Net Neutrality Protections Eliminated in Draft FCC Order

Just before Thanksgiving, Federal Communications Commission (FCC) Chairman Pai announced his plan to roll back the 2015 Open Internet Order. This would do away with rules that limit the power of Internet Service Providers (like Verizon and Comcast) to slow websites, block mobile apps, or in any way control the information we access.

Net neutrality is the principle that Internet service providers (ISPs) must enable access to all content and applications regardless of the source and without favoring or blocking specific services or websites. Strong, enforceable net neutrality rules, like the one Chairman Pai plans to dismantle, are critical to the functioning of modern libraries because we rely on the Internet to collect, create and disseminate essential online information and services to the public. The ALA has consistently argued that once the consumer, including libraries, pays for whatever broadband speed they can afford, he or she should be able to choose any and all legal content on the web.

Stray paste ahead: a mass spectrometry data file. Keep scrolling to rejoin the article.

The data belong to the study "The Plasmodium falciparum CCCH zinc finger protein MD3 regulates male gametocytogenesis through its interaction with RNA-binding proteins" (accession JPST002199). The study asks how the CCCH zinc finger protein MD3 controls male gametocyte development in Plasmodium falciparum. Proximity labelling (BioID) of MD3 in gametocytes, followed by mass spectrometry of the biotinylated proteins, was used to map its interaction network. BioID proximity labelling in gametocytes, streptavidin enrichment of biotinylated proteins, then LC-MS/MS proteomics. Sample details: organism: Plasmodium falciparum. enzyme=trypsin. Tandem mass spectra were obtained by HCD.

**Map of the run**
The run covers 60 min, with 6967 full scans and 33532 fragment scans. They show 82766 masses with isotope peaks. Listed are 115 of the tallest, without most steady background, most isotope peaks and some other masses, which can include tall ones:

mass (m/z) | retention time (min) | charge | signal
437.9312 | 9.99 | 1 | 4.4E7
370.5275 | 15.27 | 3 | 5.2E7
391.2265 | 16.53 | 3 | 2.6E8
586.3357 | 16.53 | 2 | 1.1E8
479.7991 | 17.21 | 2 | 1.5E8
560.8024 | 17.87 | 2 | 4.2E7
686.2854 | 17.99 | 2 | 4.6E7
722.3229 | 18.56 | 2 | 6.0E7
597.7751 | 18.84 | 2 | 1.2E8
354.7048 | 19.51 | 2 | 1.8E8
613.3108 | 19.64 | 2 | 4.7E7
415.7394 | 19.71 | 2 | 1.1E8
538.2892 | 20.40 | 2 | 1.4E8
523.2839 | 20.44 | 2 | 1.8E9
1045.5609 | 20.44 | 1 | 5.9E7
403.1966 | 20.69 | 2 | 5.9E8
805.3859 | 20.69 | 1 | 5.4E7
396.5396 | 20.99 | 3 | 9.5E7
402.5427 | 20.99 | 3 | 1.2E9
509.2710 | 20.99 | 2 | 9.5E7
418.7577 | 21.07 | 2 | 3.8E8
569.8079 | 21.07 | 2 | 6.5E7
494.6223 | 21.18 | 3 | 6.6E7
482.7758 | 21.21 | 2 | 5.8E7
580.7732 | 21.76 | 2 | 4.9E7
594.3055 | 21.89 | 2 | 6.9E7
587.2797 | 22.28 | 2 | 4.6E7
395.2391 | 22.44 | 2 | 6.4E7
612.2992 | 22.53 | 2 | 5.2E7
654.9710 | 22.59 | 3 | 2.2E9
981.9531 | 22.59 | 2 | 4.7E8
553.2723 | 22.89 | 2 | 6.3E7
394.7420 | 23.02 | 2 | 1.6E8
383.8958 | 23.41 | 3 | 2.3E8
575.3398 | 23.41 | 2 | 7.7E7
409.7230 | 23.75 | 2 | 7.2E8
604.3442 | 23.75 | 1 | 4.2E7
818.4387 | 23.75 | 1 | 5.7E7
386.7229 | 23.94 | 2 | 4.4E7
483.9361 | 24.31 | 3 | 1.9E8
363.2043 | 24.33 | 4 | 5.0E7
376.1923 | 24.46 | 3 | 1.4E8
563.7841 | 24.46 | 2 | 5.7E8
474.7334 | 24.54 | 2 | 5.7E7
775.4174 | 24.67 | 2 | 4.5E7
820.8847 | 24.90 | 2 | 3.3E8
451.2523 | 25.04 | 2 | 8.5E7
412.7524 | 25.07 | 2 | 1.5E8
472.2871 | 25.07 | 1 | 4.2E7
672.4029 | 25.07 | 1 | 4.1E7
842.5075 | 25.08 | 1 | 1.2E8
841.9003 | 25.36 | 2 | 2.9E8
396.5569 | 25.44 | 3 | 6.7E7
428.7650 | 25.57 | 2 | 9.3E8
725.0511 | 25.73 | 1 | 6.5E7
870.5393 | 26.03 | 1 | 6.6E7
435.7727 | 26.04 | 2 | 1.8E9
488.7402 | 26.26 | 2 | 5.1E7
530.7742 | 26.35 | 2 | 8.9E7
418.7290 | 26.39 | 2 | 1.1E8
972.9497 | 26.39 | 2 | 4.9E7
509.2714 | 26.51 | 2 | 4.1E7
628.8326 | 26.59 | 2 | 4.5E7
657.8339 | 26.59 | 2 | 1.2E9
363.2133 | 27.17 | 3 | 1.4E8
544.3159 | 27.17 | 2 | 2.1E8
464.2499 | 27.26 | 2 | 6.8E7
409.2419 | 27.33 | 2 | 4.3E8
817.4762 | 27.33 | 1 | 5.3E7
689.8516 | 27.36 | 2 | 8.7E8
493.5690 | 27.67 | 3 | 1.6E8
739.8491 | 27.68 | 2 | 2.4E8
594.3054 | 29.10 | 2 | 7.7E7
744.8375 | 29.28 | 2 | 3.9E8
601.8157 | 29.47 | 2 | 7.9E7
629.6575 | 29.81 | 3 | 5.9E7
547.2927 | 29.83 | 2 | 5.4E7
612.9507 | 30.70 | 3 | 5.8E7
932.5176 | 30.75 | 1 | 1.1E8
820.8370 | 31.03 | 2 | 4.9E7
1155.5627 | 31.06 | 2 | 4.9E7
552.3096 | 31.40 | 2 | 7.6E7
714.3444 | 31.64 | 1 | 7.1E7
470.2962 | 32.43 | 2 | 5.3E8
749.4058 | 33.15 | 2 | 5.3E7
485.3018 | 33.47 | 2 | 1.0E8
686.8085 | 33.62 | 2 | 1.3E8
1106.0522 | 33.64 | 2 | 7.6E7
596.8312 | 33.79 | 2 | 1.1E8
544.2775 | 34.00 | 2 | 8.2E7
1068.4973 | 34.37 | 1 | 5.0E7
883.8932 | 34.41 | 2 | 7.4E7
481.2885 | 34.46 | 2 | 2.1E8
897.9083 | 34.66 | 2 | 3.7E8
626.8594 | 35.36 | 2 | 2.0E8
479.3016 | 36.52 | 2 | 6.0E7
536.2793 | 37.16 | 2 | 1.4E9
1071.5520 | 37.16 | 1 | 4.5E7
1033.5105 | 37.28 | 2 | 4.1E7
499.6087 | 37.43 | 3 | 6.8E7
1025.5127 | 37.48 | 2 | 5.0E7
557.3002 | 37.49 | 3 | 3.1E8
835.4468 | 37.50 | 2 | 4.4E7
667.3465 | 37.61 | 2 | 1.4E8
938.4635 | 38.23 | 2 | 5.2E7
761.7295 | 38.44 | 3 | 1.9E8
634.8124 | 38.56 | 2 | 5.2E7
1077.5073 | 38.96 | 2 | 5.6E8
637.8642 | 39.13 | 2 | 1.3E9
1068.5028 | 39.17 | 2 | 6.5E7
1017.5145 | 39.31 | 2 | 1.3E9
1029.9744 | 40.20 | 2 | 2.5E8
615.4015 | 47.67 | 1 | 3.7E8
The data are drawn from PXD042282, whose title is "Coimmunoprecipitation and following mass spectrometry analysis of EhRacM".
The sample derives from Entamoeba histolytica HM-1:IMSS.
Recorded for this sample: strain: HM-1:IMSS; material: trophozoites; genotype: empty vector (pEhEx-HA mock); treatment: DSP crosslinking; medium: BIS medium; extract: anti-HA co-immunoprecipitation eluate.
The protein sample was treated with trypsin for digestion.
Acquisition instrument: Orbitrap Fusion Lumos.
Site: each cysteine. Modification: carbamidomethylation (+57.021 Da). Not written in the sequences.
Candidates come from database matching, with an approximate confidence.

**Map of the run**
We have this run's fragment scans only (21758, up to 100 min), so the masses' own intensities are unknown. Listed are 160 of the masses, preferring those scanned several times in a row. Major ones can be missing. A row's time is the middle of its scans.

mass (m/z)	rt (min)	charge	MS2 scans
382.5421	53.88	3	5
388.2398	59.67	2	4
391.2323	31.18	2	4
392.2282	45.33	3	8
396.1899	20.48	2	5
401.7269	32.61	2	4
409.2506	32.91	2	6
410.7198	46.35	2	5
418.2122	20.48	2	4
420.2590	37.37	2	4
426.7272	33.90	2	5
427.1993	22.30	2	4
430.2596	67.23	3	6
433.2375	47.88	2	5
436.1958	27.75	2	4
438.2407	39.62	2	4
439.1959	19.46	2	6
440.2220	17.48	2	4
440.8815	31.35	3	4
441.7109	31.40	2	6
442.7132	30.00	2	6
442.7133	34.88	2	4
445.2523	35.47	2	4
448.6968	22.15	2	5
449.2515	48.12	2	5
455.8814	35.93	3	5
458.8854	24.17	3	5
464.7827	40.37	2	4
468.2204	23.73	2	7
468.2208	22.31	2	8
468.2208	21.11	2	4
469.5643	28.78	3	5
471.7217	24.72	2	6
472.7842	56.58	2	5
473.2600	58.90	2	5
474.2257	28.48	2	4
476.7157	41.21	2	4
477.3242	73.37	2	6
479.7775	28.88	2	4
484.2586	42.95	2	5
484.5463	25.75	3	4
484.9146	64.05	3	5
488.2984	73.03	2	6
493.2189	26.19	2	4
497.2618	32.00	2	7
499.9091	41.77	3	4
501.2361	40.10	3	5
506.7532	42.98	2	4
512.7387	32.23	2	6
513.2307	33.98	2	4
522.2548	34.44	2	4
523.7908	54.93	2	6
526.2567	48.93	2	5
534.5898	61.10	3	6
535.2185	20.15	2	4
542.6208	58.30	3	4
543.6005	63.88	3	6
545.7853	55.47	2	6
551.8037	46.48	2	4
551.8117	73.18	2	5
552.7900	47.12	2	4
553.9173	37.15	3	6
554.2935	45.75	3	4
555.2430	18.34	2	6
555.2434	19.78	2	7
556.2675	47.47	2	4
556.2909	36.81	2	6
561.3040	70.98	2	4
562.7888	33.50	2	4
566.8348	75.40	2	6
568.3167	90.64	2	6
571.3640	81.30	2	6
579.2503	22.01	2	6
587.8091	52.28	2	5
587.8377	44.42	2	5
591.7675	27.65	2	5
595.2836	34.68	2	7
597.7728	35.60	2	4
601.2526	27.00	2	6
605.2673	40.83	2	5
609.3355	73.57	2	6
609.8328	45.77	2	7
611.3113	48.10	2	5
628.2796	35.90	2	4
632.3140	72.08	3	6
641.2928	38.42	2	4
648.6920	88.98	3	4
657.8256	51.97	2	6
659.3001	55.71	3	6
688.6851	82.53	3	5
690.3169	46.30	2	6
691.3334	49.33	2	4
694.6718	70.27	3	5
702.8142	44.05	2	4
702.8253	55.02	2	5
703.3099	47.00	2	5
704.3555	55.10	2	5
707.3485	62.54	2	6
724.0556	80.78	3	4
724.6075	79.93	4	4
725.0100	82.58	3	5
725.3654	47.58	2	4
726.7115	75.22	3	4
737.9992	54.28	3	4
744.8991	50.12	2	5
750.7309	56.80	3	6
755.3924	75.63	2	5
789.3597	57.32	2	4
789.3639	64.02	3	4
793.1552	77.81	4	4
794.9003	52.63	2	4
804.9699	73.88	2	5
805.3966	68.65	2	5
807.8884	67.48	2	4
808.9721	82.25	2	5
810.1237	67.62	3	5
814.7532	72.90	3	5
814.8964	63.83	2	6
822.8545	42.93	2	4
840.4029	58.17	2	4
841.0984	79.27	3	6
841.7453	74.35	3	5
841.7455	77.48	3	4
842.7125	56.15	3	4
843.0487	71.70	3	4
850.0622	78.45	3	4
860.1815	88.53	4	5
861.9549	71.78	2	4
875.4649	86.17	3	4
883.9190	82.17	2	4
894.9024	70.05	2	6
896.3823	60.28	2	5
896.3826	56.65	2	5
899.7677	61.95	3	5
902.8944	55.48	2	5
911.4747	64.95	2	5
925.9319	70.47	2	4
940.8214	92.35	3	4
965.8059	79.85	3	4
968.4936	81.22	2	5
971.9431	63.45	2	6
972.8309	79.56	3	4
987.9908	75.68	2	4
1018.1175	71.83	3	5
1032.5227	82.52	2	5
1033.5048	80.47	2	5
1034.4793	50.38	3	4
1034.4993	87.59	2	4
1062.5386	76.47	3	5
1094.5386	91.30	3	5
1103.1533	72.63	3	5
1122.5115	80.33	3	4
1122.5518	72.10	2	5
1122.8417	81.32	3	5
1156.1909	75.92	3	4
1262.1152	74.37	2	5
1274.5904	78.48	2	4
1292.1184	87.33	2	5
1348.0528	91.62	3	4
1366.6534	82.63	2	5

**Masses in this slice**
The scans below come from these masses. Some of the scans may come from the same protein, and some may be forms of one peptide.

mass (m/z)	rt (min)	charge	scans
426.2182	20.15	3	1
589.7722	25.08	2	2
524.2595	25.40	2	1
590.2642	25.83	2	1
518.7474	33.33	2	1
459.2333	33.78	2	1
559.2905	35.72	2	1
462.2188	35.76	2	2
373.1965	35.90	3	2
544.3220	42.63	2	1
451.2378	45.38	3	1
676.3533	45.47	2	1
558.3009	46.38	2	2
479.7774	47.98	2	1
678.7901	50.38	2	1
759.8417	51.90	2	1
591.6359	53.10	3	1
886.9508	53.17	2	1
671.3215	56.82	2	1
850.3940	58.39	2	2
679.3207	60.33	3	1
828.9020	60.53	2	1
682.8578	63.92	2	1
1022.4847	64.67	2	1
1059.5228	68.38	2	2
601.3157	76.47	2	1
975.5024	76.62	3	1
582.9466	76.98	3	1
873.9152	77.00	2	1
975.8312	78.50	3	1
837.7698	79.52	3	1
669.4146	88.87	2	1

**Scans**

Right now, the FCC is not accepting public comments (that may come later), but strong disapproval from members of Congress (especially from Republicans and those that serve on committees with oversight for the FCC) could force a pause in the Dec. 14 vote to derail net neutrality. You can make your voice heard now by emailing your member of Congress to support net neutrality protections.

Tell Congress to save net neutrality.